As a Denver property management company, we have the opportunity to see what many others cannot. We are “on the ground”, every day, constantly evaluating the latest shifts in the Denver rental market. Here’s what we see going on now:
– There is a lot of supply currently when it comes to condos and apartments. New construction outside of Denver – in the near-Denver suburbs – is creating excess supply and depressing the prices of many condo units; particularly 1 and 2 bedroom units. This supply, of course, includes new apartment complexes. We caution our prospective investor clients to take this into account when buying new units.
– Single-family home rentals continue to be a strong investment in many of the cities surrounding Denver. Pricing has remained steady for single family homes from 2015-2017 and we do not see this changing soon, as there is not an overwhelming supply of single family home rentals and those tenants tend to stay in the properties longer (hence fewer properties on the rental market at any given time.) We typically advise our clients to come to us with a single-family home they are considering purchasing as a rental and we can let them know what condition it will need to be in, what it will likely rent for and how many days on the market they can expect.
– Despite what many of our clients and prospective clients hear and/or read, rental prices in Denver are not “skyrocketing”. Sometimes, news stories take data and present it as if it is true for every property, in every corner of the greater Denver market, and this simply is not the case. Rental pricing varies wildly in Denver based on the specific part of town, the time of year, and of course the property itself (bedrooms, bathrooms, size, square footage, amenities such as parking, etc.)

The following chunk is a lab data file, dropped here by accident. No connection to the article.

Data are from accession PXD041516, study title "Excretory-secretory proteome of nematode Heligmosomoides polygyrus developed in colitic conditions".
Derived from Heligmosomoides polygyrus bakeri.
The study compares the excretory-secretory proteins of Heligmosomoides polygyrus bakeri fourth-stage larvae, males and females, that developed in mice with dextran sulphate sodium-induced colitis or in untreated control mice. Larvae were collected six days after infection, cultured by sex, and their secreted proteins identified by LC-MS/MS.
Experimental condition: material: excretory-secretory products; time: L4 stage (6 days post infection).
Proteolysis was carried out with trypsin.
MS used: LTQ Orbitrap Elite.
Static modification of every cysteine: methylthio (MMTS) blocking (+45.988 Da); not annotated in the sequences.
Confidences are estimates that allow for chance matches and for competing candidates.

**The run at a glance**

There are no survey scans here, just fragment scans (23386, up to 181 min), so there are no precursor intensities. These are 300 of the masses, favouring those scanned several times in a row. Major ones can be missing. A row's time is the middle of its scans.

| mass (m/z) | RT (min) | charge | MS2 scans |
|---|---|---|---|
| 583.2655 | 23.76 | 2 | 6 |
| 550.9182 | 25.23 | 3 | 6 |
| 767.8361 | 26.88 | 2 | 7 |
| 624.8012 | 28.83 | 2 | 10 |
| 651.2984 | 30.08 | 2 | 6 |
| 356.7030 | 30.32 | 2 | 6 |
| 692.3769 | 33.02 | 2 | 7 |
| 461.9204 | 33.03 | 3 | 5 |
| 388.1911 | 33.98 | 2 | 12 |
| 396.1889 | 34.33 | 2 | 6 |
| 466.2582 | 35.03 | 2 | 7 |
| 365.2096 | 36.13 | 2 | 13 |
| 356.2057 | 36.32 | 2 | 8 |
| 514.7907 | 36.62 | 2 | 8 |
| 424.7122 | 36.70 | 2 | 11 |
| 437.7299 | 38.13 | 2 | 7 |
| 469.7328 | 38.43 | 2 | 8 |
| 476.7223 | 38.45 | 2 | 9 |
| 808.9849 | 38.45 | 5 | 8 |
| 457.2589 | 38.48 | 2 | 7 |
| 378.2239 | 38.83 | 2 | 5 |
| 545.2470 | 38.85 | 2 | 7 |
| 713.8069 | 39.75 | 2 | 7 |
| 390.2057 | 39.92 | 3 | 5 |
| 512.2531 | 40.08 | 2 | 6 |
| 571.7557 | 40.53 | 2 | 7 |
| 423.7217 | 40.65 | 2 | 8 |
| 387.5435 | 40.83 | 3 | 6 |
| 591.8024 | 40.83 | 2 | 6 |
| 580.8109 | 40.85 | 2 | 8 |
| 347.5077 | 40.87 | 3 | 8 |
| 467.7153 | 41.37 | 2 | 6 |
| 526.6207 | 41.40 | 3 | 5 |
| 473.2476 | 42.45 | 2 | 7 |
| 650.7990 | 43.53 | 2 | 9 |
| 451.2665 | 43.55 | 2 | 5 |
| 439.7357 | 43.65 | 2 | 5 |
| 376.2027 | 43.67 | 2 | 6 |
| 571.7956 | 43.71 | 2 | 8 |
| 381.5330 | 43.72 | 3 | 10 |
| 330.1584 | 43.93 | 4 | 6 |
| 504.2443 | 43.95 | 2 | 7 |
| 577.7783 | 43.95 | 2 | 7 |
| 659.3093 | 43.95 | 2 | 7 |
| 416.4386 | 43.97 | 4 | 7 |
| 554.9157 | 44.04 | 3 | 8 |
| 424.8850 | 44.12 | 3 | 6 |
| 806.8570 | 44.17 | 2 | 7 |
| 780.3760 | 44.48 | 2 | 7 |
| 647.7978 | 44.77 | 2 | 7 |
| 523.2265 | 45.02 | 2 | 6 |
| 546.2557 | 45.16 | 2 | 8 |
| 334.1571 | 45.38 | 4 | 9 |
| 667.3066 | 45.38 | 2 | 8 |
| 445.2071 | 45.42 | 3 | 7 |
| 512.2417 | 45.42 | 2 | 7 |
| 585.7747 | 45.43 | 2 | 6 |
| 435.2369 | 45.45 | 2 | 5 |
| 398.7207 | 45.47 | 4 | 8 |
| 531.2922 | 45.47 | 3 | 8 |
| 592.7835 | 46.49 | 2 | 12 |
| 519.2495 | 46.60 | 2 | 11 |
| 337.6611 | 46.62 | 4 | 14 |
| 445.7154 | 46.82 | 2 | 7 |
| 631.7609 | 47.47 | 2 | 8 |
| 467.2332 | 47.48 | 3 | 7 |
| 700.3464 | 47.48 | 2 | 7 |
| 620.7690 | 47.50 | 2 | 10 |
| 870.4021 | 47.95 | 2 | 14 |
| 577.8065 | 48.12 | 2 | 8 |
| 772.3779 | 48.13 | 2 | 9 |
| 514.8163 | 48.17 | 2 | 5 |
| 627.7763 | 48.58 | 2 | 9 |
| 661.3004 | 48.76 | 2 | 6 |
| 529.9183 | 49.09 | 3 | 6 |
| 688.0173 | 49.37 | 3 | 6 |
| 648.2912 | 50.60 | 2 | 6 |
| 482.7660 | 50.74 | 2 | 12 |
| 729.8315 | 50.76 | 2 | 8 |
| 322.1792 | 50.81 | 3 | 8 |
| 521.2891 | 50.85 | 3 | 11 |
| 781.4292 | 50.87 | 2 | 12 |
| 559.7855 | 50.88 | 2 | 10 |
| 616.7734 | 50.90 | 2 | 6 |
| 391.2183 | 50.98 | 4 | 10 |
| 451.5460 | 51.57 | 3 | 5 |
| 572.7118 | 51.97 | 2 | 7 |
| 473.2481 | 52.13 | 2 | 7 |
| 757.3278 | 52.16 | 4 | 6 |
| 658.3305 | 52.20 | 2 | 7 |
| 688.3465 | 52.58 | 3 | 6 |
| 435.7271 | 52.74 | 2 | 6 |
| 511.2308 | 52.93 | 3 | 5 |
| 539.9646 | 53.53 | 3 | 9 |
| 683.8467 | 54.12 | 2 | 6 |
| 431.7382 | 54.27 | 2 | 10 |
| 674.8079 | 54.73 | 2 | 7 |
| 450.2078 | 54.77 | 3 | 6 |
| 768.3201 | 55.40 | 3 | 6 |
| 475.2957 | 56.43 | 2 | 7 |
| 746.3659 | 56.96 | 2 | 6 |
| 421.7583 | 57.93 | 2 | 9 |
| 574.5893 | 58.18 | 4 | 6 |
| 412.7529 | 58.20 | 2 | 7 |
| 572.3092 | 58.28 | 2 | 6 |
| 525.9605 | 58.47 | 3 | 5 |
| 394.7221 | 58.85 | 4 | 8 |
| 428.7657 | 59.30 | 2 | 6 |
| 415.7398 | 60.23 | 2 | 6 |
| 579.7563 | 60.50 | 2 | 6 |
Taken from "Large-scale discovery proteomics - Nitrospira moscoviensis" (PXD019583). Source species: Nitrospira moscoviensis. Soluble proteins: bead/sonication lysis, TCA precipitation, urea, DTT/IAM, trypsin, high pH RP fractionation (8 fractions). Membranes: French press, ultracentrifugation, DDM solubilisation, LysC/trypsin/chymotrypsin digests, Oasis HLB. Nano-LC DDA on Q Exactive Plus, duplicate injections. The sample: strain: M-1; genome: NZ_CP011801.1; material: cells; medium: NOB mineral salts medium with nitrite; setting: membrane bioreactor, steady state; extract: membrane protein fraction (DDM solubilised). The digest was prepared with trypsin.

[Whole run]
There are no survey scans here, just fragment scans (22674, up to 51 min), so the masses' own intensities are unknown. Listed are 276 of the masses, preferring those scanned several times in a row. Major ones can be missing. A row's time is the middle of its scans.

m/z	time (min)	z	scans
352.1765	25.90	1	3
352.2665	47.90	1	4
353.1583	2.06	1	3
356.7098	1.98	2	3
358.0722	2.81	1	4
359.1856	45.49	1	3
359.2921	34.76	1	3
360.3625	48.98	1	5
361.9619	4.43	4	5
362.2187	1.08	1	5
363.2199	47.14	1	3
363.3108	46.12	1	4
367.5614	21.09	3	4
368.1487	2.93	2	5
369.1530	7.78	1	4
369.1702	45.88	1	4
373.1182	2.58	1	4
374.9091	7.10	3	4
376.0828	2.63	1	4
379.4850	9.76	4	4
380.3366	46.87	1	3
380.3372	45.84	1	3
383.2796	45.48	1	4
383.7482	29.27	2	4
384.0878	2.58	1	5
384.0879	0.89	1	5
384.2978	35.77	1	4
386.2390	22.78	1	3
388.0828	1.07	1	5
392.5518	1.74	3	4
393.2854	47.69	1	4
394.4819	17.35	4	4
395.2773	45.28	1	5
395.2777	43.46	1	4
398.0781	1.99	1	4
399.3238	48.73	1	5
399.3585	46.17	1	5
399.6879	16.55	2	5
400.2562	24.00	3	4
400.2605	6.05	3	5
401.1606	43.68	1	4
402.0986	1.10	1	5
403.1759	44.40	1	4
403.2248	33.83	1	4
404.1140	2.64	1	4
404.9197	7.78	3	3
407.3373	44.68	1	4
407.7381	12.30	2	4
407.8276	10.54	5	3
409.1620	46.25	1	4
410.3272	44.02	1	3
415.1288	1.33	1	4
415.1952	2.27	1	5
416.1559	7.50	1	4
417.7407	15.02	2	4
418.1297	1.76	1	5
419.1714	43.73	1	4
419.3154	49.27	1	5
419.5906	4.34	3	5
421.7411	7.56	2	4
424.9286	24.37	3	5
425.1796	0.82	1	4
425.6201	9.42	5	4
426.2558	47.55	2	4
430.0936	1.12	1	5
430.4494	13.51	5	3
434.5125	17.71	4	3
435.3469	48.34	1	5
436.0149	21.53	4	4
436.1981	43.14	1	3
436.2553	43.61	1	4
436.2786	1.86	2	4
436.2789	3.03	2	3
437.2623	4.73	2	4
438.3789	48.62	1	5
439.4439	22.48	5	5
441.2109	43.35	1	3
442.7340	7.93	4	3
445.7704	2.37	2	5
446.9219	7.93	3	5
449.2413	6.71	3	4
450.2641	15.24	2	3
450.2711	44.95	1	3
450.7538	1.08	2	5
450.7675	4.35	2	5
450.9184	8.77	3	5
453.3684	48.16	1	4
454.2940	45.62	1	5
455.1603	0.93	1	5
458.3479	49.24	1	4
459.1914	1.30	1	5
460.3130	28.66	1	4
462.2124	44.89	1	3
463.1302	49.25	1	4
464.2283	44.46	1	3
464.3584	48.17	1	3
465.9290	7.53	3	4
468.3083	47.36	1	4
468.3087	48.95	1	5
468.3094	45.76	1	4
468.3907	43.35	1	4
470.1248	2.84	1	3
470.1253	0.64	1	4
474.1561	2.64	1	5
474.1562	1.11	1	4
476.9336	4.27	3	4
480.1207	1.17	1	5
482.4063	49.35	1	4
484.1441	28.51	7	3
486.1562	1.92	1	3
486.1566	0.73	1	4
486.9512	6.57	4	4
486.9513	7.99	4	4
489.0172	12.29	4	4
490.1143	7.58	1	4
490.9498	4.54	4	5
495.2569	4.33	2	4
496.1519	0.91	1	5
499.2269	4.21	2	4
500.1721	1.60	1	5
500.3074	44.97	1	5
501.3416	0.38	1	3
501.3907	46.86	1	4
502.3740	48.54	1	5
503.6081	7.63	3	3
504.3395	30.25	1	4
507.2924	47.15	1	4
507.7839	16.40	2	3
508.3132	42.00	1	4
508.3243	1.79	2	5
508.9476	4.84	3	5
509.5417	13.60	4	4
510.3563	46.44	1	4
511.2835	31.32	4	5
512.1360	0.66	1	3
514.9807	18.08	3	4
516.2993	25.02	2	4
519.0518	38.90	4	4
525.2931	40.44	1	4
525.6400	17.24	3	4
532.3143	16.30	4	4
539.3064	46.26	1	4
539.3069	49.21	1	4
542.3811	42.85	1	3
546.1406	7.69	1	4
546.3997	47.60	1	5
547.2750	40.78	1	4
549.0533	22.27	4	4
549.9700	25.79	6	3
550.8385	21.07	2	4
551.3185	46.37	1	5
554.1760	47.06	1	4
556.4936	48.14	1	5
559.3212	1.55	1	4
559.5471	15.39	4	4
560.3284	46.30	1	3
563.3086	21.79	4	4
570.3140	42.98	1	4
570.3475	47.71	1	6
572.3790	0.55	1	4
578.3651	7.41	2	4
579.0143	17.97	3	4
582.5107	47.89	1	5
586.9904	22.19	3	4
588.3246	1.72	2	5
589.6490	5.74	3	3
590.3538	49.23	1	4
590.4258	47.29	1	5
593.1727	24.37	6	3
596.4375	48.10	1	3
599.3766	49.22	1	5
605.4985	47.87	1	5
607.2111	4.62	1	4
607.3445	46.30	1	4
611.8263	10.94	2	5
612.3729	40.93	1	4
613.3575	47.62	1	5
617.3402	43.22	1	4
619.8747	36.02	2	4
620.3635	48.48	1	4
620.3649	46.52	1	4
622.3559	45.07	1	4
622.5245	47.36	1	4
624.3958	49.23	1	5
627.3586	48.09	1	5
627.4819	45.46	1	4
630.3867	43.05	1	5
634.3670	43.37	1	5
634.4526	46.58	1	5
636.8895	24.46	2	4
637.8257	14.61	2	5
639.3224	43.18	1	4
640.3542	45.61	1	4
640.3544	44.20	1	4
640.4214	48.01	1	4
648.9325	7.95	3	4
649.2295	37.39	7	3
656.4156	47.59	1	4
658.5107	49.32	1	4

Even with all the variables in the Denver rental market, we feel this is a very strong market in which to purchase long-term rental properties. The renter-demographic in greater Denver is excellent, with many professionals renting with high income, high credit scores and who generally make excellent tenants.
As with every rental purchase, however, it’s not “just about the numbers”! We have seen a lot of clients pick up properties for very low prices, but in areas where it’s near impossible to find qualified tenants. If you buy houses like this, because they are cheap and the numbers look good on paper, not even Real Estate Solutions will be able to help you:
There are a lot of factors that go into buying and owning a successful rental property. The numbers certainly have to work out, including the mortgage payment, taxes, HOA, property management fees, vacancy time, and anticipated repair expenses. Those numbers, however, never exist in a vacuum: all the expenses and anticipated income of a rental property are going to be specific to the area of the rental and the condition of the rental.
Ultimately, in Denver or in other rental markets, potential investors are not looking for the cliche’ “diamond in the rough” – what you really want, is to find the “rough in the diamonds” – the property that’s in a great area, but maybe needs a little work to be rent ready.